Soup-To-Nuts Podcast: Organic advocates ask legislators for funding, market data and research support as Farm Bill negotiations continue

By Elizabeth Crawford

- Last updated on GMT

Source: E. Crawford
Source: E. Crawford

Related tags Soup-To-Nuts Podcast

More than 100 organic industry stakeholders converged on Capitol Hill in Washington last week to lobby for increased funding, continuous improvement for certification standards, access to additional market data and improved coordination for research and extension activities that will help the now $69.7bn US industry continue to grow.

The annual fly-in event was the capstone for the Organic Trade Association’s Organic (OTA) Week, during which industry and government leaders came together to analyze market trends and consumer insights, celebrate a 3.4% increase in organic sales in 2023 and expanded public-private partnerships, address challenges, such as a proliferation of eco-claims that are not held to the same rigorous standards as USDA Certified Organic, and explore opportunities for growth, including how to best reach the next generation of consumers.

In this episode of FoodNavigator-USA’s Soup-To-Nuts Podcast​, OTA Co-CEO Matthew Dillion discussed the industry’s top four priorities for the upcoming farm bill, and OTA Co-CEO Tom Chapman shared highlights from the trade association’s 2024 Organic Industry Survey, which includes hot spots for organic and areas primed for growth or ready for innovation.

[Editor’s Note: Never miss an episode of FoodNavigator-USA’s Soup-To-Nuts podcast – subscribe​ today.]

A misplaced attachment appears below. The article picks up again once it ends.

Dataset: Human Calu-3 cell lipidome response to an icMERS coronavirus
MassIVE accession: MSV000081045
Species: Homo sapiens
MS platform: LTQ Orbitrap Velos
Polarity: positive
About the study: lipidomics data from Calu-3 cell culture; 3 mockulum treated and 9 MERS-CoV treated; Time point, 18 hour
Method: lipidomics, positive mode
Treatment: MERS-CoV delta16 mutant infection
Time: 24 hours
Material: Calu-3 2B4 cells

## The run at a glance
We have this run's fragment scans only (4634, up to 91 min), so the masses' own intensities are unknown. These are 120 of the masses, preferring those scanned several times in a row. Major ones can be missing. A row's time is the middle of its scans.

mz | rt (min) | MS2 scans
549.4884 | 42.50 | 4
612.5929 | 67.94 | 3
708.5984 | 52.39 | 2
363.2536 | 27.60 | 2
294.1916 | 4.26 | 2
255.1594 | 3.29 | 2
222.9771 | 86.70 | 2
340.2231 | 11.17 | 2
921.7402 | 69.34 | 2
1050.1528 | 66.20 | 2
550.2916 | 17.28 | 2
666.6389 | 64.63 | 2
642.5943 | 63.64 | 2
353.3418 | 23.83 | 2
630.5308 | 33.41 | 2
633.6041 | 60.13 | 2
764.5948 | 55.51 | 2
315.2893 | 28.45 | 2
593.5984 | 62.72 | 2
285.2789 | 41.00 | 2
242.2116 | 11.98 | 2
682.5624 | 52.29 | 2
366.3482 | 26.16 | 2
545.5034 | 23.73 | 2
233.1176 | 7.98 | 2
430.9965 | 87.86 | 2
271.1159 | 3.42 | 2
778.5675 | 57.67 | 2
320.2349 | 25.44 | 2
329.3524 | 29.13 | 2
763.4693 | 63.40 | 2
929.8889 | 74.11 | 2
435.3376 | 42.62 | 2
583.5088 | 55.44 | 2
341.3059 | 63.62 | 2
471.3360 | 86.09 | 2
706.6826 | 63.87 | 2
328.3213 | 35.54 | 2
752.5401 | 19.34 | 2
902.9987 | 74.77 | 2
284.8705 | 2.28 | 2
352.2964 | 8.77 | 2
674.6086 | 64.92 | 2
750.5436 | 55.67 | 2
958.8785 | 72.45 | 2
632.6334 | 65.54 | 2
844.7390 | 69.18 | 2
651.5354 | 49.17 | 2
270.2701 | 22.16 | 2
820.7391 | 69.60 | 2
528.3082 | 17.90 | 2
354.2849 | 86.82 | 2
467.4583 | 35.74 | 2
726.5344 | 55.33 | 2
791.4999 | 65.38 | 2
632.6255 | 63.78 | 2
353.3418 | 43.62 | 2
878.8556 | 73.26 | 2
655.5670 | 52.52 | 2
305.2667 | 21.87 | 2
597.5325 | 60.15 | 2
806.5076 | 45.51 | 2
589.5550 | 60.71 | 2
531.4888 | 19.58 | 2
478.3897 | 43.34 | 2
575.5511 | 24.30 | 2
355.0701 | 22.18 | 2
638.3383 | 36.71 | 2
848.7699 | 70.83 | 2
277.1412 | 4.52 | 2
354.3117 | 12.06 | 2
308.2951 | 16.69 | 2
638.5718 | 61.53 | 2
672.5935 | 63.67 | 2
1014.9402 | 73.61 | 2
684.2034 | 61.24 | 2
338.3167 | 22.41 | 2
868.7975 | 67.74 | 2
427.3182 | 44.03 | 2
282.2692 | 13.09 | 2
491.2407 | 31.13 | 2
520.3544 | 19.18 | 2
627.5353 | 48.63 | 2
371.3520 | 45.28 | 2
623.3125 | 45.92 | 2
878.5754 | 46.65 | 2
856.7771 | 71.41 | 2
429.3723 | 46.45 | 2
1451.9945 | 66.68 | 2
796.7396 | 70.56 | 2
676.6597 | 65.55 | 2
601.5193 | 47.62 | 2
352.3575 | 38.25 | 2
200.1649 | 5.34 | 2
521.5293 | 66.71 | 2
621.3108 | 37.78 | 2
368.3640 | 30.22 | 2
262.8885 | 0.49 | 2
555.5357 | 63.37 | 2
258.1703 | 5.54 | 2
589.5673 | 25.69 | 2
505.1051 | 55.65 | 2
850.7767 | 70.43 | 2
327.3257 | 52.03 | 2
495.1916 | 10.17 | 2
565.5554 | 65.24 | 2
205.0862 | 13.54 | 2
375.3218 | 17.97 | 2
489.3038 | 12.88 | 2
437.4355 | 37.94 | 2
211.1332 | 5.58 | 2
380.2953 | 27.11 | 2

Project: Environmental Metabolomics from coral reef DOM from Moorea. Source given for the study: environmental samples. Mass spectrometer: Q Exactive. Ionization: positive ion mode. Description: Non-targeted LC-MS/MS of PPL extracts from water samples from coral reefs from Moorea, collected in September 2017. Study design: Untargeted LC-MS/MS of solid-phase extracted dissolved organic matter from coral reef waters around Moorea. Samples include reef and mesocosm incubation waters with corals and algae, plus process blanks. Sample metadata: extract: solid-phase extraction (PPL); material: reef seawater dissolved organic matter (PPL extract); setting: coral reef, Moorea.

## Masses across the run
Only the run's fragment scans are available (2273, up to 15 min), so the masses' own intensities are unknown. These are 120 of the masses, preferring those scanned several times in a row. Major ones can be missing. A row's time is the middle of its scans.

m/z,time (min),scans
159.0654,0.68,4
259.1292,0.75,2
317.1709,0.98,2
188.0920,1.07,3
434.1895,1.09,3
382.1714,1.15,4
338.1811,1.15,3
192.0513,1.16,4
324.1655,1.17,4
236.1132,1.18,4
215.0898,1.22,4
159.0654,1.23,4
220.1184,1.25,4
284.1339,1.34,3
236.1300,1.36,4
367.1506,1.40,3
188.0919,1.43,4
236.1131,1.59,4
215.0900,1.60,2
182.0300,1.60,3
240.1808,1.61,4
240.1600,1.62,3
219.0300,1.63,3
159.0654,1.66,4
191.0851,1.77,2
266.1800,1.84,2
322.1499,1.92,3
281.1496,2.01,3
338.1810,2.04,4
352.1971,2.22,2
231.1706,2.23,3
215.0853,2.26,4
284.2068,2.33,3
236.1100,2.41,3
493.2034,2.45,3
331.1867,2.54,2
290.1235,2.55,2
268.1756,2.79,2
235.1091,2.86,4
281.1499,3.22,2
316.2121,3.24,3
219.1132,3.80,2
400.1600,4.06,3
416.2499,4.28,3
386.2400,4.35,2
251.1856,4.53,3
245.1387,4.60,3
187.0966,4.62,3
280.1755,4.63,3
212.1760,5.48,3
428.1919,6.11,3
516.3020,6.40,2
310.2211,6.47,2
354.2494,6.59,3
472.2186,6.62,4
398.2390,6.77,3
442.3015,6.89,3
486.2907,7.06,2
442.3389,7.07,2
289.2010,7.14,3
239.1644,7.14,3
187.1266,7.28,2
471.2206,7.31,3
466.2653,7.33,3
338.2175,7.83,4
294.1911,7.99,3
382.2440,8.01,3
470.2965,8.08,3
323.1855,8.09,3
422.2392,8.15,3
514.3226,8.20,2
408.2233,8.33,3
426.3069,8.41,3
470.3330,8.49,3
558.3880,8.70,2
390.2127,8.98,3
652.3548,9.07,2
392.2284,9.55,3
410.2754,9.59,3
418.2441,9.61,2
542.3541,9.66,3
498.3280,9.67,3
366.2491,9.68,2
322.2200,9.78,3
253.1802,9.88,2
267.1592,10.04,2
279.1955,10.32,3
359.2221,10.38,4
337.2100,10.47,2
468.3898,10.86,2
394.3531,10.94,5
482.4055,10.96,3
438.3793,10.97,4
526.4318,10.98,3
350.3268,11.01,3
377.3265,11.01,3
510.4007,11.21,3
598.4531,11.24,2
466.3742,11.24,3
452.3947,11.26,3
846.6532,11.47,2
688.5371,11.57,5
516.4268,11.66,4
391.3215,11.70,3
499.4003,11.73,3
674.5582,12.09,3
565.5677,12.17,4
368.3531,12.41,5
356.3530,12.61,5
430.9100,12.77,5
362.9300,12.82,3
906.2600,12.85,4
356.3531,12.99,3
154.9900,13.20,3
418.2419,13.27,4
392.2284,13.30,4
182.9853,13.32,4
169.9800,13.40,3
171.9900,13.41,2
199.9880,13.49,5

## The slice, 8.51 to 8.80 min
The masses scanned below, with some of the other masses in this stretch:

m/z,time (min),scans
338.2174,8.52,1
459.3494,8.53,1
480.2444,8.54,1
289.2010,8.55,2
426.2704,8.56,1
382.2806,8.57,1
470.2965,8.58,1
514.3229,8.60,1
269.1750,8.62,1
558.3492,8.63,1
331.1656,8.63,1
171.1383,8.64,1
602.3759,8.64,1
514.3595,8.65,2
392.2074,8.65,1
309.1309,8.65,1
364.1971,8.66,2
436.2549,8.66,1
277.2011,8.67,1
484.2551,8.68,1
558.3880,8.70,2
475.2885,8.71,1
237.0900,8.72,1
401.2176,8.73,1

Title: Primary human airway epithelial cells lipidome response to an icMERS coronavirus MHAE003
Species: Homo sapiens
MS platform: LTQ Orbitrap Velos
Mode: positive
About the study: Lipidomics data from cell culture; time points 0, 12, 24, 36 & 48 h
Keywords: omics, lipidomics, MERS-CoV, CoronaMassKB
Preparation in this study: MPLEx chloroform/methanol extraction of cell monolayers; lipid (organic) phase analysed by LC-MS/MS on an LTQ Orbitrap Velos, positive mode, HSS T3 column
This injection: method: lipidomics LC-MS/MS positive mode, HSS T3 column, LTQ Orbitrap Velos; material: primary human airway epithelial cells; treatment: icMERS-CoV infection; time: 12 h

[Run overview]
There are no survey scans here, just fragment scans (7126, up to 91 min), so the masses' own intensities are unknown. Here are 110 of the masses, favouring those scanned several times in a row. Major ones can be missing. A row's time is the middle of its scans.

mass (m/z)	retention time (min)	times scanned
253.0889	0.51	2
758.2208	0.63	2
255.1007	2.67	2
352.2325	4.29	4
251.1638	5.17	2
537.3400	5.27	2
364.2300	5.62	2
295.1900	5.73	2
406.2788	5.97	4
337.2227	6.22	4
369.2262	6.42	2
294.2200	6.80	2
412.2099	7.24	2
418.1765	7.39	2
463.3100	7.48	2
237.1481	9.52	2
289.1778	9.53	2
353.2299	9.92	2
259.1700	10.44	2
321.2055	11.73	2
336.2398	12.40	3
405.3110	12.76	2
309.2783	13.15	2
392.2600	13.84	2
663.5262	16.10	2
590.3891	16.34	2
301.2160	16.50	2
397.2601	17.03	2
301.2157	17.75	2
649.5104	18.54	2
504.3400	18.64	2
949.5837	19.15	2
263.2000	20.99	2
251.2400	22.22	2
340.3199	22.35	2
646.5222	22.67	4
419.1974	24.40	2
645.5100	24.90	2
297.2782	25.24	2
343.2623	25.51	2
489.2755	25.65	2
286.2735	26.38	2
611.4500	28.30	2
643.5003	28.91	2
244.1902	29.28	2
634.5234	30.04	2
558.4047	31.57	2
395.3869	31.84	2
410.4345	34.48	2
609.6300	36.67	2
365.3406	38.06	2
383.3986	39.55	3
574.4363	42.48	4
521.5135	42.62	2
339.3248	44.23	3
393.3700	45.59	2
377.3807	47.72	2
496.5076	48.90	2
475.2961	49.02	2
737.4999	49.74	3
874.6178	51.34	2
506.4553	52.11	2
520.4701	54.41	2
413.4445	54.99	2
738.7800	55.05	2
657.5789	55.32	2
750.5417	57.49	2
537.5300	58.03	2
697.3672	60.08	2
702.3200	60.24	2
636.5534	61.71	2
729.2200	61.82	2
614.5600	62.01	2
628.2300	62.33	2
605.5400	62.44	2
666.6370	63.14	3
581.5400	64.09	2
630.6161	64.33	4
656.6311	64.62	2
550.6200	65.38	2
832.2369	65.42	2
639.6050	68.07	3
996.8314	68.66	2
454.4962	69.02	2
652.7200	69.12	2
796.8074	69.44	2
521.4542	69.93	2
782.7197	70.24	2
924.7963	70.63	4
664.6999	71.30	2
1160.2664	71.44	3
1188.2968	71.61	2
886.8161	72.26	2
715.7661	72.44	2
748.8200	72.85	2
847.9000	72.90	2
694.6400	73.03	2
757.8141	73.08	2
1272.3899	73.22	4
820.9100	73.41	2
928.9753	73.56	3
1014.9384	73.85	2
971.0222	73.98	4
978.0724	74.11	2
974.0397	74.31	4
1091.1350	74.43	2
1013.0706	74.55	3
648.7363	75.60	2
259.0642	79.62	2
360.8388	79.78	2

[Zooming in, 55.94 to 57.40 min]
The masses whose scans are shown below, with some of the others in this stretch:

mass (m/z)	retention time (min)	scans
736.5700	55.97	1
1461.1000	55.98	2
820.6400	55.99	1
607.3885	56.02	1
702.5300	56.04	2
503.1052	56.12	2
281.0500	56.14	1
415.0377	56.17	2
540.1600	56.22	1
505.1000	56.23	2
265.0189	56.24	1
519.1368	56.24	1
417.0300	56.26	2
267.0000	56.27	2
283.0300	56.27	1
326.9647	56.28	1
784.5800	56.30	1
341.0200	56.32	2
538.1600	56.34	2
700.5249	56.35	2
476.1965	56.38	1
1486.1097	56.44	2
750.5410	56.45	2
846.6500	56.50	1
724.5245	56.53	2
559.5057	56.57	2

OTA zeros in on legislation that will 'empower the US organic industry to meet future challenges and consumer demands'

OTA’s long-planned lobbying day serendipitously fell a week after the House and Senate released its frameworks for the upcoming Farm Bill and days before the House Agriculture Committee’s May 23 meeting to mark up the new farm bill​.

“It is a very important time for us to weigh in as farmers, as businesses, as aggregators and advocates for organic to explain why organic is good for the rural economy, good for our planet and good for the American farmer,” Dillon said.

He noted that while OTA’s wish list for the Farm Bill and support from the government and legislators is “much longer than four points,” the trade group is focused on generating support for the Organic Market Development Act, the Continuous Improvement and Accountability in Organic Standards Act, the Organic Dairy Data Collection Act, and several bills focused on organic research.

OTA members’ first ask – for continued federal investment in organic infrastructure through the Organic Market Development Act – which would build upon a $300m commitment made by USDA in 2021 to support the transition of farmland to organic, including a one-time commitment of $75m for Organic Market Development grants, applications for which exceeded $200m – underscoring the need for more funding.

“It was wonderful to have that one time $75 million funding for those grants. The USDA received $218 million in requests. And we think there is even more need and demand from our farms and businesses for those resources to keep growing organic and get over the bottlenecks,” Dillon said.

He explained that the Organic Market Development Act seeks $75 million on an ongoing basis and annual funding to continue these programs. In the Senate Farm Bill framework, there is $50m to support these programs, which OTA is “happy to see,” but which Dillon says needs to be higher.

According to OTA, grants under OMD would focus on three project types – 24-month simplified equipment-only funding between $10,000 and $100,000 to help farmers buy and install new processing equipment; process, package and store product on farm; and access to markets and crop protection from weather and pests while waiting to go to market. The second tier would include 3-year market development grants between $100,000 and $3m with 50% cost share to develop new products, marketing avenues and consumer education. The last would be for grants of $100,000 to $3m with 50% cost share focused on processing capacity expansion.